Canadian doctors are embracing cosmetic surgery and abandoning less lucrative fields, says the magazine Macleans. "In 15 minutes I can inject Botox and make three, four, five hundred dollars," says a Toronto dermatologist. "In the same 15 minutes I can excise a malignant melanoma and make $50." And as doctors abandon family medicine, dermatology and other specialities to provide firm, unlined, hairless skin for ageing baby-boomers, the availability of care for people who are actually sick is diminishing — although perverse incentives created by the Canadian health care system certainly play a role in this, as well.
Whatever the reason, cosmetic medicine is becoming more and more popular with Canadian doctors. Morale is another factor. Cosmetic patients are normally happy and appreciative, while patients in a family medicine practice are cranky and sick. Cosmetic surgery is also more adventurous in terms of medical technology.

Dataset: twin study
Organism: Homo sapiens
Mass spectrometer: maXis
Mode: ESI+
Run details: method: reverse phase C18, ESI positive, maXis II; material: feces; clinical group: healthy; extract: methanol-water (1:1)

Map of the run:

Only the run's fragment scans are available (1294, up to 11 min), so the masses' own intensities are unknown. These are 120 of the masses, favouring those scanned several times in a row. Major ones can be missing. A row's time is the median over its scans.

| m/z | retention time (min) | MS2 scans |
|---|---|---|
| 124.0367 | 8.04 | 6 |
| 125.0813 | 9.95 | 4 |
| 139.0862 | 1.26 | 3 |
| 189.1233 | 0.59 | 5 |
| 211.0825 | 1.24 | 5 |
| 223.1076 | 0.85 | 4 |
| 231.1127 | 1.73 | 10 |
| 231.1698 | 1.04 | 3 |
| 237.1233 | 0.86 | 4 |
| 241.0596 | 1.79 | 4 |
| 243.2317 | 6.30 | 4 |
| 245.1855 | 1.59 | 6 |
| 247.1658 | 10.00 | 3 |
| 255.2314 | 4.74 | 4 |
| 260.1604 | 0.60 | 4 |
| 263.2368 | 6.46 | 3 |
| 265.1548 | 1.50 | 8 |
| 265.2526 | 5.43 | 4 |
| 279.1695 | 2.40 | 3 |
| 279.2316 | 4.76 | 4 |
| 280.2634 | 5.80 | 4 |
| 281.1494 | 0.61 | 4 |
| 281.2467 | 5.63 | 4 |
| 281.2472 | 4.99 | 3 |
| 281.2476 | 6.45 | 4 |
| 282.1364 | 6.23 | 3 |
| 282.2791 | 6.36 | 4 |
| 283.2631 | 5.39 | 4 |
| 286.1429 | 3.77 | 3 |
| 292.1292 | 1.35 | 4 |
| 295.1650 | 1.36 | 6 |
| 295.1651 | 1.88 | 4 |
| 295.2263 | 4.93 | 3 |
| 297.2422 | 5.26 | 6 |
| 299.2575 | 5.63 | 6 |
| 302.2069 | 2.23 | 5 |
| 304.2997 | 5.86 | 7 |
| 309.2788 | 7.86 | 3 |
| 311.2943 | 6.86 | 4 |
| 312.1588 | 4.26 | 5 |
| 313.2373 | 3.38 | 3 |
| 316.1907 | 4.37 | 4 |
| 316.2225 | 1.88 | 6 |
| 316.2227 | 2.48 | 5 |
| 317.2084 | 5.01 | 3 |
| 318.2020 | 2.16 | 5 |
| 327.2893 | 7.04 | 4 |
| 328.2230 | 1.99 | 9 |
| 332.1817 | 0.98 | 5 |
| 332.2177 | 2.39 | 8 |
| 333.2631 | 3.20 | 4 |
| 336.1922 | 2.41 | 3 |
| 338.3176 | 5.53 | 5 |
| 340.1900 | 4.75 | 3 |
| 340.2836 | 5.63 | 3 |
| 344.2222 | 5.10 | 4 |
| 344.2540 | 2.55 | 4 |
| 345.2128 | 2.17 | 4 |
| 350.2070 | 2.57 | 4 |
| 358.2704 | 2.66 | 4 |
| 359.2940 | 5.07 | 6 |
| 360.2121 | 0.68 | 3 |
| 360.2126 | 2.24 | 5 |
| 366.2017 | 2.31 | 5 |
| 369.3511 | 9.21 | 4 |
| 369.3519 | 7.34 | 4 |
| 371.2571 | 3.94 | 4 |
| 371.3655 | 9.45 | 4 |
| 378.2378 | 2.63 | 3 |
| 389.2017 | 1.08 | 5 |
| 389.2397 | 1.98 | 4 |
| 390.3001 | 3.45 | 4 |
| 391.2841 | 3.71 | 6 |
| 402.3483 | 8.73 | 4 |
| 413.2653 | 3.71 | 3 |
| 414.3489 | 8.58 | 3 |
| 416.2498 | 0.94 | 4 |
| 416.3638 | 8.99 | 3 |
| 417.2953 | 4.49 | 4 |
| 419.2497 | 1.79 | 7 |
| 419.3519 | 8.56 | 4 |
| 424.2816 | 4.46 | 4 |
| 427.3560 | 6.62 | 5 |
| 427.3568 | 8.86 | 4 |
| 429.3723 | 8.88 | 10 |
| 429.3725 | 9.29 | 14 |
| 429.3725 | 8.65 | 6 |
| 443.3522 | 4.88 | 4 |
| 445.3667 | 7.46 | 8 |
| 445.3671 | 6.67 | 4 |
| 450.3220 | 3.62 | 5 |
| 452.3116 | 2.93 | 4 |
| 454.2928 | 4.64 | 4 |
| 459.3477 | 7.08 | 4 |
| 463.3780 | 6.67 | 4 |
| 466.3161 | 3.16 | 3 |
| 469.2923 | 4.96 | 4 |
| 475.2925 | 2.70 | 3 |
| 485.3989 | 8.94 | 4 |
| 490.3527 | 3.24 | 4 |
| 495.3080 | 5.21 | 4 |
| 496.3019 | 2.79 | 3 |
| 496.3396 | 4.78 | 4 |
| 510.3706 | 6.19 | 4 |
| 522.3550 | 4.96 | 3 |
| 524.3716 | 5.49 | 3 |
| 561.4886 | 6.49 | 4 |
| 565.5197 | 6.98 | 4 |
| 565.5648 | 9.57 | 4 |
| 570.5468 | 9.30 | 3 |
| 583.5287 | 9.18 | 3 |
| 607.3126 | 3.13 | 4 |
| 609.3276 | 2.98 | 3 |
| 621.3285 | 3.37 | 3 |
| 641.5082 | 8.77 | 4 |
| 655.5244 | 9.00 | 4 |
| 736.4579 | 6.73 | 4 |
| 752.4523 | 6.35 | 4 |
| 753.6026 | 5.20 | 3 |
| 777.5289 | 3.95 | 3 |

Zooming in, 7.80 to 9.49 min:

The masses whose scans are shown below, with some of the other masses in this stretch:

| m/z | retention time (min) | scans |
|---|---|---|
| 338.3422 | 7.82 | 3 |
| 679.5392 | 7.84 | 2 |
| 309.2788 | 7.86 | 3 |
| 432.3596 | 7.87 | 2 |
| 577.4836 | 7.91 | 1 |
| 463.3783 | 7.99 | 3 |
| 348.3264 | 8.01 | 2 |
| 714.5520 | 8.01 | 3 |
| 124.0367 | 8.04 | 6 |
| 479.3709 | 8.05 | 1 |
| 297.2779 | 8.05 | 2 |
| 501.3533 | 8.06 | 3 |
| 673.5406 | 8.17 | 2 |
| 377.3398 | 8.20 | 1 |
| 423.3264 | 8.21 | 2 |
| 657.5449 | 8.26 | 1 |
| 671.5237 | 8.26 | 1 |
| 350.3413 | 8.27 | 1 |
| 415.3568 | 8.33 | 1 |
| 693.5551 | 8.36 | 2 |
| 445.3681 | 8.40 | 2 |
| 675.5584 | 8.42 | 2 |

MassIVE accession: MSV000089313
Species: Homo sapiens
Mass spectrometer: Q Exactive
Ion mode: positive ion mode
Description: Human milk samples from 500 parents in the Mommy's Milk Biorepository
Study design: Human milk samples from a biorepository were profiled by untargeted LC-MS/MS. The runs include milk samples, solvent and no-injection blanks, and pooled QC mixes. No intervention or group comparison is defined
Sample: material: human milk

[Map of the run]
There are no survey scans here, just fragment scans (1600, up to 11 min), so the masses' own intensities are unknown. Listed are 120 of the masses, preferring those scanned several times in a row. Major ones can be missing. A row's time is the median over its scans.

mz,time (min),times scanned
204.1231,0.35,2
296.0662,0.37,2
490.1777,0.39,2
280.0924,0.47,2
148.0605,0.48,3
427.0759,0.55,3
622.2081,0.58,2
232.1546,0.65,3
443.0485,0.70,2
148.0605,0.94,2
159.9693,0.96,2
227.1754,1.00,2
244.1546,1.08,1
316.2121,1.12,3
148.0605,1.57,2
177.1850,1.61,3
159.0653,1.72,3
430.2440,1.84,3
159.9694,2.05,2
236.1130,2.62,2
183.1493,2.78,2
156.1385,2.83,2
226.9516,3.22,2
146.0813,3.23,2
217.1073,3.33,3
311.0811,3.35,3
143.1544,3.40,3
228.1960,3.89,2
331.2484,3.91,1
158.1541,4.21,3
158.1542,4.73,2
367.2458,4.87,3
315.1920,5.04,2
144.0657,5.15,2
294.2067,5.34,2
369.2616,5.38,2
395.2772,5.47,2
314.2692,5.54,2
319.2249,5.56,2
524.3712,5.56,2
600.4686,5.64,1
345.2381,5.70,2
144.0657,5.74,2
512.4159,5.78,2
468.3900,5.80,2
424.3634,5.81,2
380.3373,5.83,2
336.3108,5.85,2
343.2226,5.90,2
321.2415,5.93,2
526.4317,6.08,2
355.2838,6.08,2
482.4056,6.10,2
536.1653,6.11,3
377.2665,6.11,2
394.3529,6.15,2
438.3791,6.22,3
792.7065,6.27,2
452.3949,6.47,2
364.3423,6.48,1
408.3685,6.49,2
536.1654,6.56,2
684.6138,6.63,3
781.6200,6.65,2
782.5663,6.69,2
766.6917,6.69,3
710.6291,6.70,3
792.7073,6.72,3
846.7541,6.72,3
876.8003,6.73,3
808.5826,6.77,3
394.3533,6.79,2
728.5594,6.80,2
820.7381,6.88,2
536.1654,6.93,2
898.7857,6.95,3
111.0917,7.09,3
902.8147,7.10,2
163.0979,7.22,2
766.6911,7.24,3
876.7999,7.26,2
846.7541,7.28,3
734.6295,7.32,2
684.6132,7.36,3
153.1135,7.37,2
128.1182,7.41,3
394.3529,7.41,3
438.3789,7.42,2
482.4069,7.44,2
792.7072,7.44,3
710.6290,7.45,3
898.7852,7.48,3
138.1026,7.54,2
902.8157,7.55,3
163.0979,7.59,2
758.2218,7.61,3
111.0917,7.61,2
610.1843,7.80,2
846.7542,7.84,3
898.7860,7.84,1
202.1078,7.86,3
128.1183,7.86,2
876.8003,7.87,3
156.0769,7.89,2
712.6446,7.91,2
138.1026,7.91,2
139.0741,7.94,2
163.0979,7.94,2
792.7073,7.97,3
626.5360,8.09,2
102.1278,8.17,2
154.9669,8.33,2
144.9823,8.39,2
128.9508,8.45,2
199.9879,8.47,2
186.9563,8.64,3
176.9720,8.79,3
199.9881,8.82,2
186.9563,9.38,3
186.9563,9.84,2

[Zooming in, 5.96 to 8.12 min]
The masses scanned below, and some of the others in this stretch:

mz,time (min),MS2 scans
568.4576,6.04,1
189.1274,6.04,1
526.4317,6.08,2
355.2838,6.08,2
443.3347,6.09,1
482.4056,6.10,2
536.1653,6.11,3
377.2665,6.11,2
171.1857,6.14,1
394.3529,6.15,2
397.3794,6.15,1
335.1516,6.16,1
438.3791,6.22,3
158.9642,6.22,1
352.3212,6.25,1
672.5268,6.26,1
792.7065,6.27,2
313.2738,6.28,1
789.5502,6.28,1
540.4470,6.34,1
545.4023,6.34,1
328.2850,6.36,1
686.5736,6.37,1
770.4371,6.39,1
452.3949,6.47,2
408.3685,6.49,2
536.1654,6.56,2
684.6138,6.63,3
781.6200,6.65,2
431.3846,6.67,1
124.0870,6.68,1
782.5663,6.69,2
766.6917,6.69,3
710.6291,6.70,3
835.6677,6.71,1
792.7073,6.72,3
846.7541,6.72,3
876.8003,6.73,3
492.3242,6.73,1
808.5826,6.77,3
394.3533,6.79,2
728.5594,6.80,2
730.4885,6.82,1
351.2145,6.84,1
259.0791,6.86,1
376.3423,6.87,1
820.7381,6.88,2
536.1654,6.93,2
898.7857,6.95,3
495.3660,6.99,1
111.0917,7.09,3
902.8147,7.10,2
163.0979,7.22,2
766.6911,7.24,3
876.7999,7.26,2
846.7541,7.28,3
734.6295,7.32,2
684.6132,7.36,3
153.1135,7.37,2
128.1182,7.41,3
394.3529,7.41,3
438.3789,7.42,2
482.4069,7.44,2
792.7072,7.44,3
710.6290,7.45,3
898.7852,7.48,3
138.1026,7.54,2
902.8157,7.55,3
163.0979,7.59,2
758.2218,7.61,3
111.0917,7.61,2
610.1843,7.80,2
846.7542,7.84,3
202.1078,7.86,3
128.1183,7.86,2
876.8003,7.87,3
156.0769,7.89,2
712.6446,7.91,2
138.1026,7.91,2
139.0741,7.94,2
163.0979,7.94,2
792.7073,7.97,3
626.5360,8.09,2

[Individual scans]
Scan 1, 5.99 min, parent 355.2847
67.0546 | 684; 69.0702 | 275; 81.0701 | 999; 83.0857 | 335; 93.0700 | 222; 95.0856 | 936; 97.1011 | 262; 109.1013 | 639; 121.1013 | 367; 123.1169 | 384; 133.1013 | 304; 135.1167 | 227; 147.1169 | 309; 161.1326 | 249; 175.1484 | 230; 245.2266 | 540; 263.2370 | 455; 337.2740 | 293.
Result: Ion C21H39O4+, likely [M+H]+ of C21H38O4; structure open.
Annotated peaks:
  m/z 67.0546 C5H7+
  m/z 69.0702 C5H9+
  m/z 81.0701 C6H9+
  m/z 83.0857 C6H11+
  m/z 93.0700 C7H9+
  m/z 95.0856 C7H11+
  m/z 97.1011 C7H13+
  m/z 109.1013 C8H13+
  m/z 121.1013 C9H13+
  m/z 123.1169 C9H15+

But doctors acknowledge that cosmetic medicine can be quite different from traditional medicine: patients become customers. And in a consumer marketplace which tries to maximise self-esteem rather than health, customers make their own diagnoses. A bioethicist at the University of Victoria, Eike Fuller-Kluge, comments that any kind of cosmetic surgery, apart from repairing deformities, is ethically suspect. "As soon as you start moving into beautification, the patient becomes an object, an easel on which the doctor can create. That constitutes a fundamental shift to medicine as a commodity."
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